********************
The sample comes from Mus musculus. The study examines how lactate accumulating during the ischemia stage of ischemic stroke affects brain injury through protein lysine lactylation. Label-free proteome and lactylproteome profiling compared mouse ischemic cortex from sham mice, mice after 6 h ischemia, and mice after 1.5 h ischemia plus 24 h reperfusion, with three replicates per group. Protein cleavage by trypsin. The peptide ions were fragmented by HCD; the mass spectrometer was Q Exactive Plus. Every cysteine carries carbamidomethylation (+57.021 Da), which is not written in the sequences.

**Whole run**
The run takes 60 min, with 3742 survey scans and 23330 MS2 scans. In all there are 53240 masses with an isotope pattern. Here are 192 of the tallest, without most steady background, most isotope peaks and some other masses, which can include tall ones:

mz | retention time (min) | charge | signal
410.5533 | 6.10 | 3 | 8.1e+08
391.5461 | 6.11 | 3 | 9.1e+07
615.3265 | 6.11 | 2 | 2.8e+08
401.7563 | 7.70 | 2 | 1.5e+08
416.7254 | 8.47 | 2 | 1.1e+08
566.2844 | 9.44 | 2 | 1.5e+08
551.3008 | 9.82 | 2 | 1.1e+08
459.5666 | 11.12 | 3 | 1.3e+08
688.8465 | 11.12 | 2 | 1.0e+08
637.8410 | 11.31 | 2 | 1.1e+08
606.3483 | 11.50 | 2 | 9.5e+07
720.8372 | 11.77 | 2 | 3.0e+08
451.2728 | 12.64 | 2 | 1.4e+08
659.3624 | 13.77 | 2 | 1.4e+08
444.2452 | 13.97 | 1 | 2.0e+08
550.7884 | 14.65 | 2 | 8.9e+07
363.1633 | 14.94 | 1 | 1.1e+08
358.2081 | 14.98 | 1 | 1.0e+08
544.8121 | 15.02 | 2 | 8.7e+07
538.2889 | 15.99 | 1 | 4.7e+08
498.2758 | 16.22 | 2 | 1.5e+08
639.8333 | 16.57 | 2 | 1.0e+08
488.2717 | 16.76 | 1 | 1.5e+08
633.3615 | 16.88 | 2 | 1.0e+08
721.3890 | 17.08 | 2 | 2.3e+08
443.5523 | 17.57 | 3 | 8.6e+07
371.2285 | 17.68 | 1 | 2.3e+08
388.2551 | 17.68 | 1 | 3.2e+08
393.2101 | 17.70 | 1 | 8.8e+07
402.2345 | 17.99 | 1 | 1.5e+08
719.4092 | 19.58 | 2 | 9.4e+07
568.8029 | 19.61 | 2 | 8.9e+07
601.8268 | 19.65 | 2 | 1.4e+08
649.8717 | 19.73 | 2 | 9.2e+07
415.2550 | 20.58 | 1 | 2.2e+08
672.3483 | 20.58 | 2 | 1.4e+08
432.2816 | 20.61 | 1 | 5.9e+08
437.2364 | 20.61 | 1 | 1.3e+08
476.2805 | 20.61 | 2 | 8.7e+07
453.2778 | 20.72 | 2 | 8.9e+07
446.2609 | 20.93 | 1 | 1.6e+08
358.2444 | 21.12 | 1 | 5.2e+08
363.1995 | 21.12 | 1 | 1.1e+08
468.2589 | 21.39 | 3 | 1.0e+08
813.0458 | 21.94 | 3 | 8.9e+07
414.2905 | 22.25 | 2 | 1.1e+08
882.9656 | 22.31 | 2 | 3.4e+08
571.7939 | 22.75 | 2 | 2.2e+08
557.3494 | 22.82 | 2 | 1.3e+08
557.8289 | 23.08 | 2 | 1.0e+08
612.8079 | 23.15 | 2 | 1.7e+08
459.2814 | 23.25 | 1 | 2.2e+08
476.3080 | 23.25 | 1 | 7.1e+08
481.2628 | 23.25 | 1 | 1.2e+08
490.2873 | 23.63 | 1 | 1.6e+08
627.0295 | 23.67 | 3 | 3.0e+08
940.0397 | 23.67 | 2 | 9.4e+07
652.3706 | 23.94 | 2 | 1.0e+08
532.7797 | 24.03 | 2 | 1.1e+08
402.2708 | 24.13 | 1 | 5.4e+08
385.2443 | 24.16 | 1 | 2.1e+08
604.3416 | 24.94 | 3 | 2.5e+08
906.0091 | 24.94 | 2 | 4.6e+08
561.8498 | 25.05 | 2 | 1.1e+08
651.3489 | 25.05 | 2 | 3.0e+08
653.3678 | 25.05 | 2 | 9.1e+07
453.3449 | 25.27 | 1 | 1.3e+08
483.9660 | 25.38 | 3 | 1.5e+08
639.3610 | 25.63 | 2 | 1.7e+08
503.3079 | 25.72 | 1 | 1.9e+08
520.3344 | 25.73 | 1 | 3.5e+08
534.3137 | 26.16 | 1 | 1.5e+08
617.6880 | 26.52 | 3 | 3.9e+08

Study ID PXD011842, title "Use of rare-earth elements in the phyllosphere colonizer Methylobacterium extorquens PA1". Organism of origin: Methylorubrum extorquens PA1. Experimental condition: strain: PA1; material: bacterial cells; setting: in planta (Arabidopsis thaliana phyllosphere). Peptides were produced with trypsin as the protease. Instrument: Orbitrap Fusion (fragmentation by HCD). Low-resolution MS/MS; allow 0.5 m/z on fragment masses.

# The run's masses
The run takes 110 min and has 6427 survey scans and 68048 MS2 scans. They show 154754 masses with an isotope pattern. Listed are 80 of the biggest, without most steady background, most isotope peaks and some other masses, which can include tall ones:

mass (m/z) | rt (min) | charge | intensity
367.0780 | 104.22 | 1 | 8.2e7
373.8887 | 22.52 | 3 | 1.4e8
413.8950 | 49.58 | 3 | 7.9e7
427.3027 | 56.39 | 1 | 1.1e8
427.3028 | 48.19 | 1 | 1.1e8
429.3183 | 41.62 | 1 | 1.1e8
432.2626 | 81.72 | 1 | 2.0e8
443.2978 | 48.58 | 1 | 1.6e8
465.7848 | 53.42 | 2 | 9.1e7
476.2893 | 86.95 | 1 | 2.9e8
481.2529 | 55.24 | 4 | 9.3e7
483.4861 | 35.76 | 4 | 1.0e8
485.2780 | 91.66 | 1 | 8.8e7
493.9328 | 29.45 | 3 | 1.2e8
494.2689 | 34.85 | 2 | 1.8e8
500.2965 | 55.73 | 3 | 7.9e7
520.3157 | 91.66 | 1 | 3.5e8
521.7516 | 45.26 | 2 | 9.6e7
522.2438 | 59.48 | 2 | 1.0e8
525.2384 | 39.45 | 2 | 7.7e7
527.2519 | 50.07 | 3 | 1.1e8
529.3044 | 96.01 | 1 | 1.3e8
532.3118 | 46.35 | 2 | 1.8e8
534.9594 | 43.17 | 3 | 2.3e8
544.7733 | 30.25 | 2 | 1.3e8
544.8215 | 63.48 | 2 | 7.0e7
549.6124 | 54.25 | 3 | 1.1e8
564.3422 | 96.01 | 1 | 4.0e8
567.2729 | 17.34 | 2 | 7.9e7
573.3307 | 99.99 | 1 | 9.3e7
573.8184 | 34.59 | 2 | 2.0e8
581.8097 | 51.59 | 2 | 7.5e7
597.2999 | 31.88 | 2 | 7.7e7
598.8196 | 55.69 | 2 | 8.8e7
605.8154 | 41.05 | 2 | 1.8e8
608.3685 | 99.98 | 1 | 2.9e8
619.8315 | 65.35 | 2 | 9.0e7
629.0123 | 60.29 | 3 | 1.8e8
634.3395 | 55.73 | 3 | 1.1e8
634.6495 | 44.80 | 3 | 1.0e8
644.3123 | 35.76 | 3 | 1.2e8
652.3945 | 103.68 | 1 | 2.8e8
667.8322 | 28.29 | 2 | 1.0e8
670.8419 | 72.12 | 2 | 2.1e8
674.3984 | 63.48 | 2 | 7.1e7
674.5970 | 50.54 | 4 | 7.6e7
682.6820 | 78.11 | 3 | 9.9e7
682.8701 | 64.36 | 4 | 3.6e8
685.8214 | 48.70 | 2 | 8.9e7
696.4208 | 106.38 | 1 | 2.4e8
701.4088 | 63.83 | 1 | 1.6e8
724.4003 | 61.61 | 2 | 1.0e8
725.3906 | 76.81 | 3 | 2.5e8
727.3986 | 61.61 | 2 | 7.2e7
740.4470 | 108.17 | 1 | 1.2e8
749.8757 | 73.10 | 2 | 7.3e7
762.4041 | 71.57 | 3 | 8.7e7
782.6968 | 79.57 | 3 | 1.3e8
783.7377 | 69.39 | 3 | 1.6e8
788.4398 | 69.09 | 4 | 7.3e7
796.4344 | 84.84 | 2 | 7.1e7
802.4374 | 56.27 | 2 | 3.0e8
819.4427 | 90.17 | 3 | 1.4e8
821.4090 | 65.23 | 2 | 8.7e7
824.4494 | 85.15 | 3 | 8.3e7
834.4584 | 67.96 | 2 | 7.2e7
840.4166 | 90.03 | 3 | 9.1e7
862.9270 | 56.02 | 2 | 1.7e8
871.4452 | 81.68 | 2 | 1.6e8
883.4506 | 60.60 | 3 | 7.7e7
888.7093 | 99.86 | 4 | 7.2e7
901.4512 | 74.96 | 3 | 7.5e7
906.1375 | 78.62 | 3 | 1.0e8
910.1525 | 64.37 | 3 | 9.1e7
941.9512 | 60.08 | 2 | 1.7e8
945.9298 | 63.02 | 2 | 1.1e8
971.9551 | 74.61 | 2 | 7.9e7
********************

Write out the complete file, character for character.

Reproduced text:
The sample comes from Mus musculus. The study examines how lactate accumulating during the ischemia stage of ischemic stroke affects brain injury through protein lysine lactylation. Label-free proteome and lactylproteome profiling compared mouse ischemic cortex from sham mice, mice after 6 h ischemia, and mice after 1.5 h ischemia plus 24 h reperfusion, with three replicates per group. Protein cleavage by trypsin. The peptide ions were fragmented by HCD; the mass spectrometer was Q Exactive Plus. Every cysteine carries carbamidomethylation (+57.021 Da), which is not written in the sequences.

**Whole run**
The run takes 60 min, with 3742 survey scans and 23330 MS2 scans. In all there are 53240 masses with an isotope pattern. Here are 192 of the tallest, without most steady background, most isotope peaks and some other masses, which can include tall ones:

mz | retention time (min) | charge | signal
410.5533 | 6.10 | 3 | 8.1e+08
391.5461 | 6.11 | 3 | 9.1e+07
615.3265 | 6.11 | 2 | 2.8e+08
401.7563 | 7.70 | 2 | 1.5e+08
416.7254 | 8.47 | 2 | 1.1e+08
566.2844 | 9.44 | 2 | 1.5e+08
551.3008 | 9.82 | 2 | 1.1e+08
459.5666 | 11.12 | 3 | 1.3e+08
688.8465 | 11.12 | 2 | 1.0e+08
637.8410 | 11.31 | 2 | 1.1e+08
606.3483 | 11.50 | 2 | 9.5e+07
720.8372 | 11.77 | 2 | 3.0e+08
451.2728 | 12.64 | 2 | 1.4e+08
659.3624 | 13.77 | 2 | 1.4e+08
444.2452 | 13.97 | 1 | 2.0e+08
550.7884 | 14.65 | 2 | 8.9e+07
363.1633 | 14.94 | 1 | 1.1e+08
358.2081 | 14.98 | 1 | 1.0e+08
544.8121 | 15.02 | 2 | 8.7e+07
538.2889 | 15.99 | 1 | 4.7e+08
498.2758 | 16.22 | 2 | 1.5e+08
639.8333 | 16.57 | 2 | 1.0e+08
488.2717 | 16.76 | 1 | 1.5e+08
633.3615 | 16.88 | 2 | 1.0e+08
721.3890 | 17.08 | 2 | 2.3e+08
443.5523 | 17.57 | 3 | 8.6e+07
371.2285 | 17.68 | 1 | 2.3e+08
388.2551 | 17.68 | 1 | 3.2e+08
393.2101 | 17.70 | 1 | 8.8e+07
402.2345 | 17.99 | 1 | 1.5e+08
719.4092 | 19.58 | 2 | 9.4e+07
568.8029 | 19.61 | 2 | 8.9e+07
601.8268 | 19.65 | 2 | 1.4e+08
649.8717 | 19.73 | 2 | 9.2e+07
415.2550 | 20.58 | 1 | 2.2e+08
672.3483 | 20.58 | 2 | 1.4e+08
432.2816 | 20.61 | 1 | 5.9e+08
437.2364 | 20.61 | 1 | 1.3e+08
476.2805 | 20.61 | 2 | 8.7e+07
453.2778 | 20.72 | 2 | 8.9e+07
446.2609 | 20.93 | 1 | 1.6e+08
358.2444 | 21.12 | 1 | 5.2e+08
363.1995 | 21.12 | 1 | 1.1e+08
468.2589 | 21.39 | 3 | 1.0e+08
813.0458 | 21.94 | 3 | 8.9e+07
414.2905 | 22.25 | 2 | 1.1e+08
882.9656 | 22.31 | 2 | 3.4e+08
571.7939 | 22.75 | 2 | 2.2e+08
557.3494 | 22.82 | 2 | 1.3e+08
557.8289 | 23.08 | 2 | 1.0e+08
612.8079 | 23.15 | 2 | 1.7e+08
459.2814 | 23.25 | 1 | 2.2e+08
476.3080 | 23.25 | 1 | 7.1e+08
481.2628 | 23.25 | 1 | 1.2e+08
490.2873 | 23.63 | 1 | 1.6e+08
627.0295 | 23.67 | 3 | 3.0e+08
940.0397 | 23.67 | 2 | 9.4e+07
652.3706 | 23.94 | 2 | 1.0e+08
532.7797 | 24.03 | 2 | 1.1e+08
402.2708 | 24.13 | 1 | 5.4e+08
385.2443 | 24.16 | 1 | 2.1e+08
604.3416 | 24.94 | 3 | 2.5e+08
906.0091 | 24.94 | 2 | 4.6e+08
561.8498 | 25.05 | 2 | 1.1e+08
651.3489 | 25.05 | 2 | 3.0e+08
653.3678 | 25.05 | 2 | 9.1e+07
453.3449 | 25.27 | 1 | 1.3e+08
483.9660 | 25.38 | 3 | 1.5e+08
639.3610 | 25.63 | 2 | 1.7e+08
503.3079 | 25.72 | 1 | 1.9e+08
520.3344 | 25.73 | 1 | 3.5e+08
534.3137 | 26.16 | 1 | 1.5e+08
617.6880 | 26.52 | 3 | 3.9e+08

Study ID PXD011842, title "Use of rare-earth elements in the phyllosphere colonizer Methylobacterium extorquens PA1". Organism of origin: Methylorubrum extorquens PA1. Experimental condition: strain: PA1; material: bacterial cells; setting: in planta (Arabidopsis thaliana phyllosphere). Peptides were produced with trypsin as the protease. Instrument: Orbitrap Fusion (fragmentation by HCD). Low-resolution MS/MS; allow 0.5 m/z on fragment masses.

# The run's masses
The run takes 110 min and has 6427 survey scans and 68048 MS2 scans. They show 154754 masses with an isotope pattern. Listed are 80 of the biggest, without most steady background, most isotope peaks and some other masses, which can include tall ones:

mass (m/z) | rt (min) | charge | intensity
367.0780 | 104.22 | 1 | 8.2e7
373.8887 | 22.52 | 3 | 1.4e8
413.8950 | 49.58 | 3 | 7.9e7
427.3027 | 56.39 | 1 | 1.1e8
427.3028 | 48.19 | 1 | 1.1e8
429.3183 | 41.62 | 1 | 1.1e8
432.2626 | 81.72 | 1 | 2.0e8
443.2978 | 48.58 | 1 | 1.6e8
465.7848 | 53.42 | 2 | 9.1e7
476.2893 | 86.95 | 1 | 2.9e8
481.2529 | 55.24 | 4 | 9.3e7
483.4861 | 35.76 | 4 | 1.0e8
485.2780 | 91.66 | 1 | 8.8e7
493.9328 | 29.45 | 3 | 1.2e8
494.2689 | 34.85 | 2 | 1.8e8
500.2965 | 55.73 | 3 | 7.9e7
520.3157 | 91.66 | 1 | 3.5e8
521.7516 | 45.26 | 2 | 9.6e7
522.2438 | 59.48 | 2 | 1.0e8
525.2384 | 39.45 | 2 | 7.7e7
527.2519 | 50.07 | 3 | 1.1e8
529.3044 | 96.01 | 1 | 1.3e8
532.3118 | 46.35 | 2 | 1.8e8
534.9594 | 43.17 | 3 | 2.3e8
544.7733 | 30.25 | 2 | 1.3e8
544.8215 | 63.48 | 2 | 7.0e7
549.6124 | 54.25 | 3 | 1.1e8
564.3422 | 96.01 | 1 | 4.0e8
567.2729 | 17.34 | 2 | 7.9e7
573.3307 | 99.99 | 1 | 9.3e7
573.8184 | 34.59 | 2 | 2.0e8
581.8097 | 51.59 | 2 | 7.5e7
597.2999 | 31.88 | 2 | 7.7e7
598.8196 | 55.69 | 2 | 8.8e7
605.8154 | 41.05 | 2 | 1.8e8
608.3685 | 99.98 | 1 | 2.9e8
619.8315 | 65.35 | 2 | 9.0e7
629.0123 | 60.29 | 3 | 1.8e8
634.3395 | 55.73 | 3 | 1.1e8
634.6495 | 44.80 | 3 | 1.0e8
644.3123 | 35.76 | 3 | 1.2e8
652.3945 | 103.68 | 1 | 2.8e8
667.8322 | 28.29 | 2 | 1.0e8
670.8419 | 72.12 | 2 | 2.1e8
674.3984 | 63.48 | 2 | 7.1e7
674.5970 | 50.54 | 4 | 7.6e7
682.6820 | 78.11 | 3 | 9.9e7
682.8701 | 64.36 | 4 | 3.6e8
685.8214 | 48.70 | 2 | 8.9e7
696.4208 | 106.38 | 1 | 2.4e8
701.4088 | 63.83 | 1 | 1.6e8
724.4003 | 61.61 | 2 | 1.0e8
725.3906 | 76.81 | 3 | 2.5e8
727.3986 | 61.61 | 2 | 7.2e7
740.4470 | 108.17 | 1 | 1.2e8
749.8757 | 73.10 | 2 | 7.3e7
762.4041 | 71.57 | 3 | 8.7e7
782.6968 | 79.57 | 3 | 1.3e8
783.7377 | 69.39 | 3 | 1.6e8
788.4398 | 69.09 | 4 | 7.3e7
796.4344 | 84.84 | 2 | 7.1e7
802.4374 | 56.27 | 2 | 3.0e8
819.4427 | 90.17 | 3 | 1.4e8
821.4090 | 65.23 | 2 | 8.7e7
824.4494 | 85.15 | 3 | 8.3e7
834.4584 | 67.96 | 2 | 7.2e7
840.4166 | 90.03 | 3 | 9.1e7
862.9270 | 56.02 | 2 | 1.7e8
871.4452 | 81.68 | 2 | 1.6e8
883.4506 | 60.60 | 3 | 7.7e7
888.7093 | 99.86 | 4 | 7.2e7
901.4512 | 74.96 | 3 | 7.5e7
906.1375 | 78.62 | 3 | 1.0e8
910.1525 | 64.37 | 3 | 9.1e7
941.9512 | 60.08 | 2 | 1.7e8
945.9298 | 63.02 | 2 | 1.1e8
971.9551 | 74.61 | 2 | 7.9e7